It’s been a little over a year since musician, actor, and activist Janelle Monáe kicked down the closet door, and probably became the most well-known pansexual ever. Since then, she’s leaned even more into authenticity, using her platform at every turn to discuss how the LGBTQ+ community is still fighting for equality.
On June 24, the Electric Lady launched a limited-edition bottle with Belvedere Vodka at The Shed in New York City. With this partnership, Monáe is challenging everyone to imagine a “Beautiful Future” with the pillars of equality, diversity, and self-expression. The launch event drew notables like Angelica Ross, Christian Siriano, Nico Tortorella, and Dascha Polanco.
“What drew us to Janelle is that she’s an iconoclast. She’s herself and she’s going to do it her way,” Rodney Williams, president of Belvedere Vodka, told Out. “I think what endears us to her is her courage to not just encourage other people, but to share her own story and very personal journey about identity. It’s moving, it’s inspiring. Janelle champions voices that are not always heard and should be.”
Just before the end of Pride Month, Out spoke with Monáe on the importance of the Stonewall Riots, what chosen family means for her, and why this Belvedere partnership is unlike anything she’s done before.
What does the importance of the 50th Anniversary of the Stonewall Riots mean to you and your work?
Well, I owe every woman, every human being, who fought for me to have the freedom that I have today. I owe them my life and my life's work. It came with a cost and a price and I hope that the art that I create and the conversations that I elevate have helped push our community forward. As I walk in my truth may more folks walk in their truth. And may I watch other people walk in their truth and inspire and encourage me to continue to walk in mine. I feel like our community is becoming stronger and stronger.
I attended my first pride in New Orleans. I had never gone to Pride and it was great to just be amongst so much love and self-acceptance. And it was a beautiful thing to see young Black girls with their moms there supporting them. I think about growing up in this Baptist environment, community, and home, and how at Church there were some folks in the congregation who would straight up say that being a queer woman and being in the LGBTQ+ community meant that you were going to hell.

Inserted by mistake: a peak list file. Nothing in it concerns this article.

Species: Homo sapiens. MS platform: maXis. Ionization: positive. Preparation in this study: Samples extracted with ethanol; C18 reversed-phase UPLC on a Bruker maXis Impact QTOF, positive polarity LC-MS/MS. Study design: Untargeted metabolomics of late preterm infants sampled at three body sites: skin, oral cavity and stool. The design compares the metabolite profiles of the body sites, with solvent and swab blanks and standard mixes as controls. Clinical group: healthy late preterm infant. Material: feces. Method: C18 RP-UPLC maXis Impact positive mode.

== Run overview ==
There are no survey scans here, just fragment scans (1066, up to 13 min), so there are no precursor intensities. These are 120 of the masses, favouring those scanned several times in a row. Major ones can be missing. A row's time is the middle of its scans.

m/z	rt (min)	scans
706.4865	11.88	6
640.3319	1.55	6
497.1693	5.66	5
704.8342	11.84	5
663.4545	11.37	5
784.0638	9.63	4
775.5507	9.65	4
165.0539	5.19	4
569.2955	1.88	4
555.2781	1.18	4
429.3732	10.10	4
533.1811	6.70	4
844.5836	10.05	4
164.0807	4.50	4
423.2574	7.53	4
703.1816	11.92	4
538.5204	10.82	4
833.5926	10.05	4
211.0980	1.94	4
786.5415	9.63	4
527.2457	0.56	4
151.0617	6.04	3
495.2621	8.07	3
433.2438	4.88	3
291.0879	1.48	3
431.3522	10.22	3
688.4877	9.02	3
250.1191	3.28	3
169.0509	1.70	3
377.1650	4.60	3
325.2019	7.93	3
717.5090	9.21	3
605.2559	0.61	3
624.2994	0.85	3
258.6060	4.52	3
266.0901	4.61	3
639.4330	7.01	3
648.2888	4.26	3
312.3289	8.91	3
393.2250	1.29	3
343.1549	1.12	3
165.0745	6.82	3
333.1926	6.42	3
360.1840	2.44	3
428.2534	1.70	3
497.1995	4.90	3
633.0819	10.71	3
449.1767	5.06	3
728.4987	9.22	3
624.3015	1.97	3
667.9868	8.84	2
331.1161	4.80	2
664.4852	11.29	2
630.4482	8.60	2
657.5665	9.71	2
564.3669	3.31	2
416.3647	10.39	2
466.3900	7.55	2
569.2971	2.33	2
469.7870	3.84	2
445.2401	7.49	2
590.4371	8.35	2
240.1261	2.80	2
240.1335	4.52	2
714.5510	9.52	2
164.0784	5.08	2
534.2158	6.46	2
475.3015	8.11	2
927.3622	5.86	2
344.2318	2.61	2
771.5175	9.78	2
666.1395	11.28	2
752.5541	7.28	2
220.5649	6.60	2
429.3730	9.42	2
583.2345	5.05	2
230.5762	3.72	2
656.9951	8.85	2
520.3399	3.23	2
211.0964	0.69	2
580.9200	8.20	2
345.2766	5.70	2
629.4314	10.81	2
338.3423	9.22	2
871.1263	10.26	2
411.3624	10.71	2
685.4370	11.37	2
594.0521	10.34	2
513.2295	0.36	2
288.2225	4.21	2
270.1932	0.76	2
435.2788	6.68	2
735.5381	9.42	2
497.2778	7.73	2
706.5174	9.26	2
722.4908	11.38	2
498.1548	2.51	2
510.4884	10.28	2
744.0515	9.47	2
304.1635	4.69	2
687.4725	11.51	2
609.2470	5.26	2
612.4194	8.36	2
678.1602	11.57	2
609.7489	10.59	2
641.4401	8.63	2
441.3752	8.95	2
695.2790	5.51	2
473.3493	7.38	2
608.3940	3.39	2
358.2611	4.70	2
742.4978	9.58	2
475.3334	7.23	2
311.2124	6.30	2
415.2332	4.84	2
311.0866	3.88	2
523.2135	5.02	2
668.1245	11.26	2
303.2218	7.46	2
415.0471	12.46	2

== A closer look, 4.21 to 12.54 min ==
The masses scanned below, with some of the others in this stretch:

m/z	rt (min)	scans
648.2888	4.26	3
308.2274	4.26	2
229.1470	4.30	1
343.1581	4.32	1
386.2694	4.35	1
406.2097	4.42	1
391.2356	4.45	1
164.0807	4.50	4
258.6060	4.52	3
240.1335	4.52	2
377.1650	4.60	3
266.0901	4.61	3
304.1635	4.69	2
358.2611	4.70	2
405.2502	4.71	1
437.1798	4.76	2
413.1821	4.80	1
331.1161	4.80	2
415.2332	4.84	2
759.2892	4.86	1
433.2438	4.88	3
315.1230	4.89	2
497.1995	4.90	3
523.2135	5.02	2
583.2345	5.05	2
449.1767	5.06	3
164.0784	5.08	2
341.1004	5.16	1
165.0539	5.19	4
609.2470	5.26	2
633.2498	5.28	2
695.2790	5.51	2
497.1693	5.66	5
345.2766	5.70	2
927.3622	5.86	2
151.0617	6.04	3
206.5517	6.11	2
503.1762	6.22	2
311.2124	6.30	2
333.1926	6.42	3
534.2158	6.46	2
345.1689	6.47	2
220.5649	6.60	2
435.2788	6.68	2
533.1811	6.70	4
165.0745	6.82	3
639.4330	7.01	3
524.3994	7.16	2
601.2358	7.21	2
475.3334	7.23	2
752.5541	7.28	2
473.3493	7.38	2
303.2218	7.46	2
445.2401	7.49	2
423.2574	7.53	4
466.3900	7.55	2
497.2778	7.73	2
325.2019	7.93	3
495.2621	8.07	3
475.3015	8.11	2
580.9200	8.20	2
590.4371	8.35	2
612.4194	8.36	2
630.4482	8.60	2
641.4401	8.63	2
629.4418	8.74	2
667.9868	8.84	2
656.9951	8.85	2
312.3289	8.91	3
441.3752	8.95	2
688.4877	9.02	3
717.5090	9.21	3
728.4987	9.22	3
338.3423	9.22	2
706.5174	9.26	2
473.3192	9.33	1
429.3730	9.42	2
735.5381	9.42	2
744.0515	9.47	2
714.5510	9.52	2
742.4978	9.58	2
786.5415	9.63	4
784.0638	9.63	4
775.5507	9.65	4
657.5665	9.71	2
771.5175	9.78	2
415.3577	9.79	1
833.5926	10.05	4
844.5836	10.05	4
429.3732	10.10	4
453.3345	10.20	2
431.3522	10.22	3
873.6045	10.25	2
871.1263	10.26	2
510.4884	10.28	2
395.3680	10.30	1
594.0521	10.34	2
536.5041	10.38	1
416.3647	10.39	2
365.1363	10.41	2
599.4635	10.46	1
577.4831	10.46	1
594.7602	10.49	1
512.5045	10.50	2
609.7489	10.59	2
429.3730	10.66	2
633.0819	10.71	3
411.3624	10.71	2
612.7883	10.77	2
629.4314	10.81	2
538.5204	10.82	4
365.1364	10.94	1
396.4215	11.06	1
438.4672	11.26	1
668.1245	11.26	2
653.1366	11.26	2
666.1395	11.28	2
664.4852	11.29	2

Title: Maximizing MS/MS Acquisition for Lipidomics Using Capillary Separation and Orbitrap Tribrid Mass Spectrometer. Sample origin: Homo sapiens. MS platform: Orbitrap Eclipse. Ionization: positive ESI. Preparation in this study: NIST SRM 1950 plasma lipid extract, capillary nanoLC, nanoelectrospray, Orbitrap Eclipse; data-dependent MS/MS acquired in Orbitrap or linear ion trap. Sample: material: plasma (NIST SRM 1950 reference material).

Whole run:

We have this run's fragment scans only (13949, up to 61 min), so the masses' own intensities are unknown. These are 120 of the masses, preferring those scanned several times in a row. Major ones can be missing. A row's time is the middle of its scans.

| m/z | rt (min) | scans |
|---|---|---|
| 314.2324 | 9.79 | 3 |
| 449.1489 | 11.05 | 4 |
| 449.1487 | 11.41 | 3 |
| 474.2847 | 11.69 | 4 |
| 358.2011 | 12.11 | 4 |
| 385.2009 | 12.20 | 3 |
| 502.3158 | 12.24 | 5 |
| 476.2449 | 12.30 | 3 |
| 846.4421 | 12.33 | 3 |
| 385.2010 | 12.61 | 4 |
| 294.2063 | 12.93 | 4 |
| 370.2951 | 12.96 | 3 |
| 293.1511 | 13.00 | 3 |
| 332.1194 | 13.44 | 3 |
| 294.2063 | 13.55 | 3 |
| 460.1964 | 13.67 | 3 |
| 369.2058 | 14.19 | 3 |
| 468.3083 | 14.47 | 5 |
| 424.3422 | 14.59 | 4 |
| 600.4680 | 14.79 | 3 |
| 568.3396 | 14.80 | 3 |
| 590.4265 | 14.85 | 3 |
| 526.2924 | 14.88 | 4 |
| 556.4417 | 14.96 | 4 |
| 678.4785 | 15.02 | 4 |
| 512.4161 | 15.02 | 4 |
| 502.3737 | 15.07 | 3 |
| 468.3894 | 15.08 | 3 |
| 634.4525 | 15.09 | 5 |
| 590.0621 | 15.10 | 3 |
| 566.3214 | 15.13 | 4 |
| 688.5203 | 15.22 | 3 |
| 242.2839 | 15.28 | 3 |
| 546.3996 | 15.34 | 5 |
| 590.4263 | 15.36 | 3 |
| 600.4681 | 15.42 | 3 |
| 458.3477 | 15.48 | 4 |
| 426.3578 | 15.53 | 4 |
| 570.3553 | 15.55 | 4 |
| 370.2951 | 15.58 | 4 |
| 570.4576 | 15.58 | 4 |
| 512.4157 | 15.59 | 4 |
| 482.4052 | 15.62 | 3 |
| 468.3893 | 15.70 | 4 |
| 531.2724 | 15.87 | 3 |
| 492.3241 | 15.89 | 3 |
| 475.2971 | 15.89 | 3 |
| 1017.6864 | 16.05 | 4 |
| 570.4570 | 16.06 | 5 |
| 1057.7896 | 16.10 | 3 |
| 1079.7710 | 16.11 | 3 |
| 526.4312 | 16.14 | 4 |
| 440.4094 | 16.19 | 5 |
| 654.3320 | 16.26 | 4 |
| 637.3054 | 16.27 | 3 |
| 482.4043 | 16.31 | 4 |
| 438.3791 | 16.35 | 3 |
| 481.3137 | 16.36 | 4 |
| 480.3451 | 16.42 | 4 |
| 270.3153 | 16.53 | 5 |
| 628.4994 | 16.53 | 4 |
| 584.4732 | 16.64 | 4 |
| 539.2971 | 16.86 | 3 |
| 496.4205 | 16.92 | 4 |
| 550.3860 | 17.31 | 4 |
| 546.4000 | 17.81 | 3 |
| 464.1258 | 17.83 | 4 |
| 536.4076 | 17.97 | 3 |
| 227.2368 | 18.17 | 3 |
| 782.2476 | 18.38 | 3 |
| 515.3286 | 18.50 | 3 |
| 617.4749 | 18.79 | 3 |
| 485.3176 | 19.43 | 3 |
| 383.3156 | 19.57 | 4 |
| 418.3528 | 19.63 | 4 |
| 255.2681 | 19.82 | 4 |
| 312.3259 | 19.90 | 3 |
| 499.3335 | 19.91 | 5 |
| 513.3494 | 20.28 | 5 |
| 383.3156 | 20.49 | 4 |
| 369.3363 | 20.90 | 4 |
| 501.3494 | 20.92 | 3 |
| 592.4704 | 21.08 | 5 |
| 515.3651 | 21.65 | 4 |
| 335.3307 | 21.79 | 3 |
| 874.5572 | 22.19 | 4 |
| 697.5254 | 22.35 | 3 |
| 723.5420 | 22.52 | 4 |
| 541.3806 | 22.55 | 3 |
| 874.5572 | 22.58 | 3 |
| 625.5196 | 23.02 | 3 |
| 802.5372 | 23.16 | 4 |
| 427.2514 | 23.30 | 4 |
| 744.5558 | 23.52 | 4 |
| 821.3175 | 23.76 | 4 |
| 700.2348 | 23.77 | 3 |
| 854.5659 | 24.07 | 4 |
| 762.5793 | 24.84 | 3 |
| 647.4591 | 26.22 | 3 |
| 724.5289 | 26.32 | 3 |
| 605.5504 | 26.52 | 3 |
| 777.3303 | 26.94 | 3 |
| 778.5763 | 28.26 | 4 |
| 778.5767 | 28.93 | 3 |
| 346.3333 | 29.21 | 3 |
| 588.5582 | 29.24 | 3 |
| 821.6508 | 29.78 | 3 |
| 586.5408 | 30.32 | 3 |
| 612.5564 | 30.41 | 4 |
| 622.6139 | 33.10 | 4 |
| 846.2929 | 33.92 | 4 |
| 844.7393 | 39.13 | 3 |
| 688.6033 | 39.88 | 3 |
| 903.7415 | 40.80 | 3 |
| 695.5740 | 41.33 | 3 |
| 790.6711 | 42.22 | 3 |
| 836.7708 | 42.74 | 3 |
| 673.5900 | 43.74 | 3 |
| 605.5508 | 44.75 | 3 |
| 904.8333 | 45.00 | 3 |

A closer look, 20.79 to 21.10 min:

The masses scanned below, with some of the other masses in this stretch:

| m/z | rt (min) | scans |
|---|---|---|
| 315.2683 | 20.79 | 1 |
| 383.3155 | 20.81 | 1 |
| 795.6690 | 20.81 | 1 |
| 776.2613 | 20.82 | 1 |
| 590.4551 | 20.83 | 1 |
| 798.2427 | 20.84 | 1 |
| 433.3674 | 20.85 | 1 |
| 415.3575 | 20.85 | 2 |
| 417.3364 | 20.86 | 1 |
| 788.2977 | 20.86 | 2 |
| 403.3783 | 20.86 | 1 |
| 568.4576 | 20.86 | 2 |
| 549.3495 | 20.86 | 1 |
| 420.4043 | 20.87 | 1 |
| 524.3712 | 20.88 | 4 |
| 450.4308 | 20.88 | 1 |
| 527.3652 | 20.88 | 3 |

I looked at my sexuality as something to be afraid of. The fact that I have come this far in my journey is a blessing. It can bring tears to my eyes just thinking about how far we [as a community] have come and how we still have a lot more work to do, more hearts to change, and more minds to change.
You've been such a testament to authenticity, even before you came out. Could you talk about the importance of your chosen family and the Wondaland family? How do they factor into your life?
Oh, they’re everything. When I left Kansas City and I moved to Atlanta, I started to realize that the world didn't begin or end with my hometown. There's a whole world out there and so many people like myself who are searching and wanting to find out more about who they are. And I got to opportunity to really peel back my layers and just be. I didn't have to pretend to be anything other than where I was at that time. As I was creating music with my Wondaland family, I felt safe. I felt safe to talk about certain things. I felt safe to explore my sexuality. I felt safe to question religion. I felt very safe questioning everything I had been taught. Those are the people that I feel most comfortable with as I go through my journey. I’ve said this before, but sexuality is not a destination, it’s a journey. And we’re constantly on a journey. I'm thankful to have a chosen family for the times when I felt like my own church wouldn't accept me. Wondaland has been my sanctuary.
You've always been very selective and intentional about what you attach your name and your work to. So what made this Belvedere opportunity perfect for right here, right now in Pride Month?
When I heard about the theme, “A beautiful future,” and they asked me what that meant to me, and they told me that I would have the opportunity to continue that conversation for other marginalized voices. It's not about speaking for marginalized folks, it's about sharing the mic, amplifying voices, and using my platform to do that. I felt like this was a great opportunity to encourage folks while they are having cocktails and drinking response.
Let's talk about the future. Let's talk about what it means to lean into your authenticity and not try to participate in a system that wasn't designed for you. How can we build our own and how can we show up for each other? A beautiful future looks like when those who are privileged can stand up for those who are less privileged. By just starting that conversation, we can make progress. Belvedere supports that and we've talked to so many trans women, trans men, nonbinary [folks], Black women, Black men, immigrants, and we've asked them this question. When they say what a beautiful future looks like to them, you're able to take that in and say, “How can I be a better ally? How can I help make that a reality for you?”